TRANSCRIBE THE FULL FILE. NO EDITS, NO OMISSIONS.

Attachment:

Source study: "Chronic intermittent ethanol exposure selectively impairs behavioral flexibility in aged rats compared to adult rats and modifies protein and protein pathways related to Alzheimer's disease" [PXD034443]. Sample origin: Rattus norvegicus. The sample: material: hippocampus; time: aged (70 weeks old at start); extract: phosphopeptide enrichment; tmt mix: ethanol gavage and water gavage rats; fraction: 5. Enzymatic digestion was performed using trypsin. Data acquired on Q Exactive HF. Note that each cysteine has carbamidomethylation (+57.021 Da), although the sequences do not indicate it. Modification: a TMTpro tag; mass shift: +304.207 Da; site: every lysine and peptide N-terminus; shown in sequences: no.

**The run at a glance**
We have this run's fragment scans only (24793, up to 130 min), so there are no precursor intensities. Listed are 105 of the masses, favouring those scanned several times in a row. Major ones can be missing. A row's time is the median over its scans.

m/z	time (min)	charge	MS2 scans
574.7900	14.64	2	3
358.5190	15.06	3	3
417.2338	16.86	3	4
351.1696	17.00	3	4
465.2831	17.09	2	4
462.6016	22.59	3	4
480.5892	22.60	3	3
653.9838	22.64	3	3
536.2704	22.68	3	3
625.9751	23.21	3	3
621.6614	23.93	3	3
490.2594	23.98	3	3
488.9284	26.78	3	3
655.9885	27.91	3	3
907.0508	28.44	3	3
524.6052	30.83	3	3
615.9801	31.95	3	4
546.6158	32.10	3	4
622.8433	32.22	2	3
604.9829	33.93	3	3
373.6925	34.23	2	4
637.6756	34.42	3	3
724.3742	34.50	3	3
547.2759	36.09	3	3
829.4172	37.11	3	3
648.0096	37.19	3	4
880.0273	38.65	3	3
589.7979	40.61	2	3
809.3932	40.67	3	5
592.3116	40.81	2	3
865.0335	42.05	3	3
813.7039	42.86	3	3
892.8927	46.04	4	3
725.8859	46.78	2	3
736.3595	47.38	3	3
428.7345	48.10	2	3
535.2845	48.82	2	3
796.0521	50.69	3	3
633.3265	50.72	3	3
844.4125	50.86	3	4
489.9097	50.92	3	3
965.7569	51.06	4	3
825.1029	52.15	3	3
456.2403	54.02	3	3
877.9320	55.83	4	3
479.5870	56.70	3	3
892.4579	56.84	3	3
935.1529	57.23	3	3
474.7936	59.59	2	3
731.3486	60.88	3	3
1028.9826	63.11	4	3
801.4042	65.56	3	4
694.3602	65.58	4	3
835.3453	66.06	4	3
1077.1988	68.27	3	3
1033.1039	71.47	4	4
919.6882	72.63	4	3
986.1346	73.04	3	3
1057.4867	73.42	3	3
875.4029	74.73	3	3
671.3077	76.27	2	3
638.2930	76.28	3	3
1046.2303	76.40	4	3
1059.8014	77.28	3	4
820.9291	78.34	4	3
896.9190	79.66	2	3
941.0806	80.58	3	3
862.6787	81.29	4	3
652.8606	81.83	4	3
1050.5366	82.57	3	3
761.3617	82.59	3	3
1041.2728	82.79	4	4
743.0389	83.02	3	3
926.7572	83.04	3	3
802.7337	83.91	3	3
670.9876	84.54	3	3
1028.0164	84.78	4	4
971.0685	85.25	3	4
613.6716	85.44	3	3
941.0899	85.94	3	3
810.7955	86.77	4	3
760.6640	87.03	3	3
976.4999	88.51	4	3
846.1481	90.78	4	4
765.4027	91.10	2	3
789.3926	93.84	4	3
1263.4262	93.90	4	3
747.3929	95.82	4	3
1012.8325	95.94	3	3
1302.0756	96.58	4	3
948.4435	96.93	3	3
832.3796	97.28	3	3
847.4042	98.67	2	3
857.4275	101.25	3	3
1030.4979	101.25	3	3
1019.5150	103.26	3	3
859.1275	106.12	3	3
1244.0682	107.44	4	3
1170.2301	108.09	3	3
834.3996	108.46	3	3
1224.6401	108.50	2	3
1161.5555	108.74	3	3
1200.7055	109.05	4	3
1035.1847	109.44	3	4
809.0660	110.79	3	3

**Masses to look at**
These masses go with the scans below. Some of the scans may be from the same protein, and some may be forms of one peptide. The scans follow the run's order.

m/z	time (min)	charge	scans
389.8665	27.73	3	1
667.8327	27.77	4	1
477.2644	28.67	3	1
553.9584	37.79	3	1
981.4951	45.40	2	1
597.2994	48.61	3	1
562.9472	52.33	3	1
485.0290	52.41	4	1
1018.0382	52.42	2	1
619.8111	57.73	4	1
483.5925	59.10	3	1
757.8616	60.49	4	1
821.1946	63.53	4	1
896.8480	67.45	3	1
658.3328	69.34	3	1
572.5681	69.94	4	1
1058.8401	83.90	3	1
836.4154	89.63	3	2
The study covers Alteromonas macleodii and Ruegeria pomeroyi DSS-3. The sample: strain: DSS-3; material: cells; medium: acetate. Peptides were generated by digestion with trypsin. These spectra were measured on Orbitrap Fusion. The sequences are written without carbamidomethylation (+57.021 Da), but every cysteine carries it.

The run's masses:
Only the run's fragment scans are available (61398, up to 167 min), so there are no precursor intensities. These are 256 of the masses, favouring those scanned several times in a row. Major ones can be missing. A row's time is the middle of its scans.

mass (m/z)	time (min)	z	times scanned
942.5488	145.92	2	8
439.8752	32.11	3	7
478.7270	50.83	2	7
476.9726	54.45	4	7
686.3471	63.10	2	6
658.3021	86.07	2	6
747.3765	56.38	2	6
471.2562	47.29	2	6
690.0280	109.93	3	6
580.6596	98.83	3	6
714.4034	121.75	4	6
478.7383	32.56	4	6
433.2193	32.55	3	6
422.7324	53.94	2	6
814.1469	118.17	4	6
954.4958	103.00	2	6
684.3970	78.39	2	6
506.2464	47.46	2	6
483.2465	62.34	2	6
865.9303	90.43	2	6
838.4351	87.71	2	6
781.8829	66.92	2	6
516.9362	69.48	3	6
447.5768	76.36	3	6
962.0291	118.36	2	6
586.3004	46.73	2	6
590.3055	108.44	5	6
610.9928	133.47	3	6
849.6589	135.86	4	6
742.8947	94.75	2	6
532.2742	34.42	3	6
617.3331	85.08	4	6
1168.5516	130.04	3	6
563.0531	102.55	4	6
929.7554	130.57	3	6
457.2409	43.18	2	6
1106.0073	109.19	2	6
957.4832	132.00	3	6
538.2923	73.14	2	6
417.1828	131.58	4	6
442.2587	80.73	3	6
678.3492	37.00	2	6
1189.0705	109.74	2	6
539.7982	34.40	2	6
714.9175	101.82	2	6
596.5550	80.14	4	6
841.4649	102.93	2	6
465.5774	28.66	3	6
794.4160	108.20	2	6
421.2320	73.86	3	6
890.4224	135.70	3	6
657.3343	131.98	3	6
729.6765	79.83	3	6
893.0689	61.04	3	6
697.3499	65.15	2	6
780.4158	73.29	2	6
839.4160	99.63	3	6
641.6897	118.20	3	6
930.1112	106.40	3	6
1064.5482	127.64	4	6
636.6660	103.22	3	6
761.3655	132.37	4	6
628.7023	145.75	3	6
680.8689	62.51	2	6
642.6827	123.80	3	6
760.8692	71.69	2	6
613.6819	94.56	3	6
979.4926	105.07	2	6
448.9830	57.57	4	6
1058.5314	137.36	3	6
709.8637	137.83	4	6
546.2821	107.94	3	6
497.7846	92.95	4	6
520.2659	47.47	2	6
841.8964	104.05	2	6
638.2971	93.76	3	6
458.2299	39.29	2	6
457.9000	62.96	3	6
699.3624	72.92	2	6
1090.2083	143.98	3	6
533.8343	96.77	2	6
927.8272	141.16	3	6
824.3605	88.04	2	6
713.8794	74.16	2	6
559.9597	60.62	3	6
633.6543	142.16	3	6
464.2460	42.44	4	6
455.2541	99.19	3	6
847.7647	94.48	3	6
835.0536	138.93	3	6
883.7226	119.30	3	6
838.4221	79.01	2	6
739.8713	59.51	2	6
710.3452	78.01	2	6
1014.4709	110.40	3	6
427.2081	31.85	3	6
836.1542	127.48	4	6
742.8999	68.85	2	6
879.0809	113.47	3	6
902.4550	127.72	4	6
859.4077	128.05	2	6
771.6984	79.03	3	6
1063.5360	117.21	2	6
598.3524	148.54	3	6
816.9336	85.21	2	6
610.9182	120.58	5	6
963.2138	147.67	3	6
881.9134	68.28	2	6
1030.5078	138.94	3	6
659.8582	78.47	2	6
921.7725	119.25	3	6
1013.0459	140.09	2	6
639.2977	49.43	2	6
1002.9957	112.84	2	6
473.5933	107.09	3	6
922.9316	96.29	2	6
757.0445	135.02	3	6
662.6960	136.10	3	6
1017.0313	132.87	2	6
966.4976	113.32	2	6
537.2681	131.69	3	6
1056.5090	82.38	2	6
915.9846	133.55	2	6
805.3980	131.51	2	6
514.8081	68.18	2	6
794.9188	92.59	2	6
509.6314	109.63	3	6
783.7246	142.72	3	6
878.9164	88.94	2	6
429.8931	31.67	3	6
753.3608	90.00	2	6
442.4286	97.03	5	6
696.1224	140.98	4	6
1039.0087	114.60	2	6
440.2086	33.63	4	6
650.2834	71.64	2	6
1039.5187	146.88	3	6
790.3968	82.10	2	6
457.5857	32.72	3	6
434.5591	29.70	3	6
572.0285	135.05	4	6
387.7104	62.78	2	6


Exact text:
Source study: "Chronic intermittent ethanol exposure selectively impairs behavioral flexibility in aged rats compared to adult rats and modifies protein and protein pathways related to Alzheimer's disease" [PXD034443]. Sample origin: Rattus norvegicus. The sample: material: hippocampus; time: aged (70 weeks old at start); extract: phosphopeptide enrichment; tmt mix: ethanol gavage and water gavage rats; fraction: 5. Enzymatic digestion was performed using trypsin. Data acquired on Q Exactive HF. Note that each cysteine has carbamidomethylation (+57.021 Da), although the sequences do not indicate it. Modification: a TMTpro tag; mass shift: +304.207 Da; site: every lysine and peptide N-terminus; shown in sequences: no.

**The run at a glance**
We have this run's fragment scans only (24793, up to 130 min), so there are no precursor intensities. Listed are 105 of the masses, favouring those scanned several times in a row. Major ones can be missing. A row's time is the median over its scans.

m/z	time (min)	charge	MS2 scans
574.7900	14.64	2	3
358.5190	15.06	3	3
417.2338	16.86	3	4
351.1696	17.00	3	4
465.2831	17.09	2	4
462.6016	22.59	3	4
480.5892	22.60	3	3
653.9838	22.64	3	3
536.2704	22.68	3	3
625.9751	23.21	3	3
621.6614	23.93	3	3
490.2594	23.98	3	3
488.9284	26.78	3	3
655.9885	27.91	3	3
907.0508	28.44	3	3
524.6052	30.83	3	3
615.9801	31.95	3	4
546.6158	32.10	3	4
622.8433	32.22	2	3
604.9829	33.93	3	3
373.6925	34.23	2	4
637.6756	34.42	3	3
724.3742	34.50	3	3
547.2759	36.09	3	3
829.4172	37.11	3	3
648.0096	37.19	3	4
880.0273	38.65	3	3
589.7979	40.61	2	3
809.3932	40.67	3	5
592.3116	40.81	2	3
865.0335	42.05	3	3
813.7039	42.86	3	3
892.8927	46.04	4	3
725.8859	46.78	2	3
736.3595	47.38	3	3
428.7345	48.10	2	3
535.2845	48.82	2	3
796.0521	50.69	3	3
633.3265	50.72	3	3
844.4125	50.86	3	4
489.9097	50.92	3	3
965.7569	51.06	4	3
825.1029	52.15	3	3
456.2403	54.02	3	3
877.9320	55.83	4	3
479.5870	56.70	3	3
892.4579	56.84	3	3
935.1529	57.23	3	3
474.7936	59.59	2	3
731.3486	60.88	3	3
1028.9826	63.11	4	3
801.4042	65.56	3	4
694.3602	65.58	4	3
835.3453	66.06	4	3
1077.1988	68.27	3	3
1033.1039	71.47	4	4
919.6882	72.63	4	3
986.1346	73.04	3	3
1057.4867	73.42	3	3
875.4029	74.73	3	3
671.3077	76.27	2	3
638.2930	76.28	3	3
1046.2303	76.40	4	3
1059.8014	77.28	3	4
820.9291	78.34	4	3
896.9190	79.66	2	3
941.0806	80.58	3	3
862.6787	81.29	4	3
652.8606	81.83	4	3
1050.5366	82.57	3	3
761.3617	82.59	3	3
1041.2728	82.79	4	4
743.0389	83.02	3	3
926.7572	83.04	3	3
802.7337	83.91	3	3
670.9876	84.54	3	3
1028.0164	84.78	4	4
971.0685	85.25	3	4
613.6716	85.44	3	3
941.0899	85.94	3	3
810.7955	86.77	4	3
760.6640	87.03	3	3
976.4999	88.51	4	3
846.1481	90.78	4	4
765.4027	91.10	2	3
789.3926	93.84	4	3
1263.4262	93.90	4	3
747.3929	95.82	4	3
1012.8325	95.94	3	3
1302.0756	96.58	4	3
948.4435	96.93	3	3
832.3796	97.28	3	3
847.4042	98.67	2	3
857.4275	101.25	3	3
1030.4979	101.25	3	3
1019.5150	103.26	3	3
859.1275	106.12	3	3
1244.0682	107.44	4	3
1170.2301	108.09	3	3
834.3996	108.46	3	3
1224.6401	108.50	2	3
1161.5555	108.74	3	3
1200.7055	109.05	4	3
1035.1847	109.44	3	4
809.0660	110.79	3	3

**Masses to look at**
These masses go with the scans below. Some of the scans may be from the same protein, and some may be forms of one peptide. The scans follow the run's order.

m/z	time (min)	charge	scans
389.8665	27.73	3	1
667.8327	27.77	4	1
477.2644	28.67	3	1
553.9584	37.79	3	1
981.4951	45.40	2	1
597.2994	48.61	3	1
562.9472	52.33	3	1
485.0290	52.41	4	1
1018.0382	52.42	2	1
619.8111	57.73	4	1
483.5925	59.10	3	1
757.8616	60.49	4	1
821.1946	63.53	4	1
896.8480	67.45	3	1
658.3328	69.34	3	1
572.5681	69.94	4	1
1058.8401	83.90	3	1
836.4154	89.63	3	2
The study covers Alteromonas macleodii and Ruegeria pomeroyi DSS-3. The sample: strain: DSS-3; material: cells; medium: acetate. Peptides were generated by digestion with trypsin. These spectra were measured on Orbitrap Fusion. The sequences are written without carbamidomethylation (+57.021 Da), but every cysteine carries it.

The run's masses:
Only the run's fragment scans are available (61398, up to 167 min), so there are no precursor intensities. These are 256 of the masses, favouring those scanned several times in a row. Major ones can be missing. A row's time is the middle of its scans.

mass (m/z)	time (min)	z	times scanned
942.5488	145.92	2	8
439.8752	32.11	3	7
478.7270	50.83	2	7
476.9726	54.45	4	7
686.3471	63.10	2	6
658.3021	86.07	2	6
747.3765	56.38	2	6
471.2562	47.29	2	6
690.0280	109.93	3	6
580.6596	98.83	3	6
714.4034	121.75	4	6
478.7383	32.56	4	6
433.2193	32.55	3	6
422.7324	53.94	2	6
814.1469	118.17	4	6
954.4958	103.00	2	6
684.3970	78.39	2	6
506.2464	47.46	2	6
483.2465	62.34	2	6
865.9303	90.43	2	6
838.4351	87.71	2	6
781.8829	66.92	2	6
516.9362	69.48	3	6
447.5768	76.36	3	6
962.0291	118.36	2	6
586.3004	46.73	2	6
590.3055	108.44	5	6
610.9928	133.47	3	6
849.6589	135.86	4	6
742.8947	94.75	2	6
532.2742	34.42	3	6
617.3331	85.08	4	6
1168.5516	130.04	3	6
563.0531	102.55	4	6
929.7554	130.57	3	6
457.2409	43.18	2	6
1106.0073	109.19	2	6
957.4832	132.00	3	6
538.2923	73.14	2	6
417.1828	131.58	4	6
442.2587	80.73	3	6
678.3492	37.00	2	6
1189.0705	109.74	2	6
539.7982	34.40	2	6
714.9175	101.82	2	6
596.5550	80.14	4	6
841.4649	102.93	2	6
465.5774	28.66	3	6
794.4160	108.20	2	6
421.2320	73.86	3	6
890.4224	135.70	3	6
657.3343	131.98	3	6
729.6765	79.83	3	6
893.0689	61.04	3	6
697.3499	65.15	2	6
780.4158	73.29	2	6
839.4160	99.63	3	6
641.6897	118.20	3	6
930.1112	106.40	3	6
1064.5482	127.64	4	6
636.6660	103.22	3	6
761.3655	132.37	4	6
628.7023	145.75	3	6
680.8689	62.51	2	6
642.6827	123.80	3	6
760.8692	71.69	2	6
613.6819	94.56	3	6
979.4926	105.07	2	6
448.9830	57.57	4	6
1058.5314	137.36	3	6
709.8637	137.83	4	6
546.2821	107.94	3	6
497.7846	92.95	4	6
520.2659	47.47	2	6
841.8964	104.05	2	6
638.2971	93.76	3	6
458.2299	39.29	2	6
457.9000	62.96	3	6
699.3624	72.92	2	6
1090.2083	143.98	3	6
533.8343	96.77	2	6
927.8272	141.16	3	6
824.3605	88.04	2	6
713.8794	74.16	2	6
559.9597	60.62	3	6
633.6543	142.16	3	6
464.2460	42.44	4	6
455.2541	99.19	3	6
847.7647	94.48	3	6
835.0536	138.93	3	6
883.7226	119.30	3	6
838.4221	79.01	2	6
739.8713	59.51	2	6
710.3452	78.01	2	6
1014.4709	110.40	3	6
427.2081	31.85	3	6
836.1542	127.48	4	6
742.8999	68.85	2	6
879.0809	113.47	3	6
902.4550	127.72	4	6
859.4077	128.05	2	6
771.6984	79.03	3	6
1063.5360	117.21	2	6
598.3524	148.54	3	6
816.9336	85.21	2	6
610.9182	120.58	5	6
963.2138	147.67	3	6
881.9134	68.28	2	6
1030.5078	138.94	3	6
659.8582	78.47	2	6
921.7725	119.25	3	6
1013.0459	140.09	2	6
639.2977	49.43	2	6
1002.9957	112.84	2	6
473.5933	107.09	3	6
922.9316	96.29	2	6
757.0445	135.02	3	6
662.6960	136.10	3	6
1017.0313	132.87	2	6
966.4976	113.32	2	6
537.2681	131.69	3	6
1056.5090	82.38	2	6
915.9846	133.55	2	6
805.3980	131.51	2	6
514.8081	68.18	2	6
794.9188	92.59	2	6
509.6314	109.63	3	6
783.7246	142.72	3	6
878.9164	88.94	2	6
429.8931	31.67	3	6
753.3608	90.00	2	6
442.4286	97.03	5	6
696.1224	140.98	4	6
1039.0087	114.60	2	6
440.2086	33.63	4	6
650.2834	71.64	2	6
1039.5187	146.88	3	6
790.3968	82.10	2	6
457.5857	32.72	3	6
434.5591	29.70	3	6
572.0285	135.05	4	6
387.7104	62.78	2	6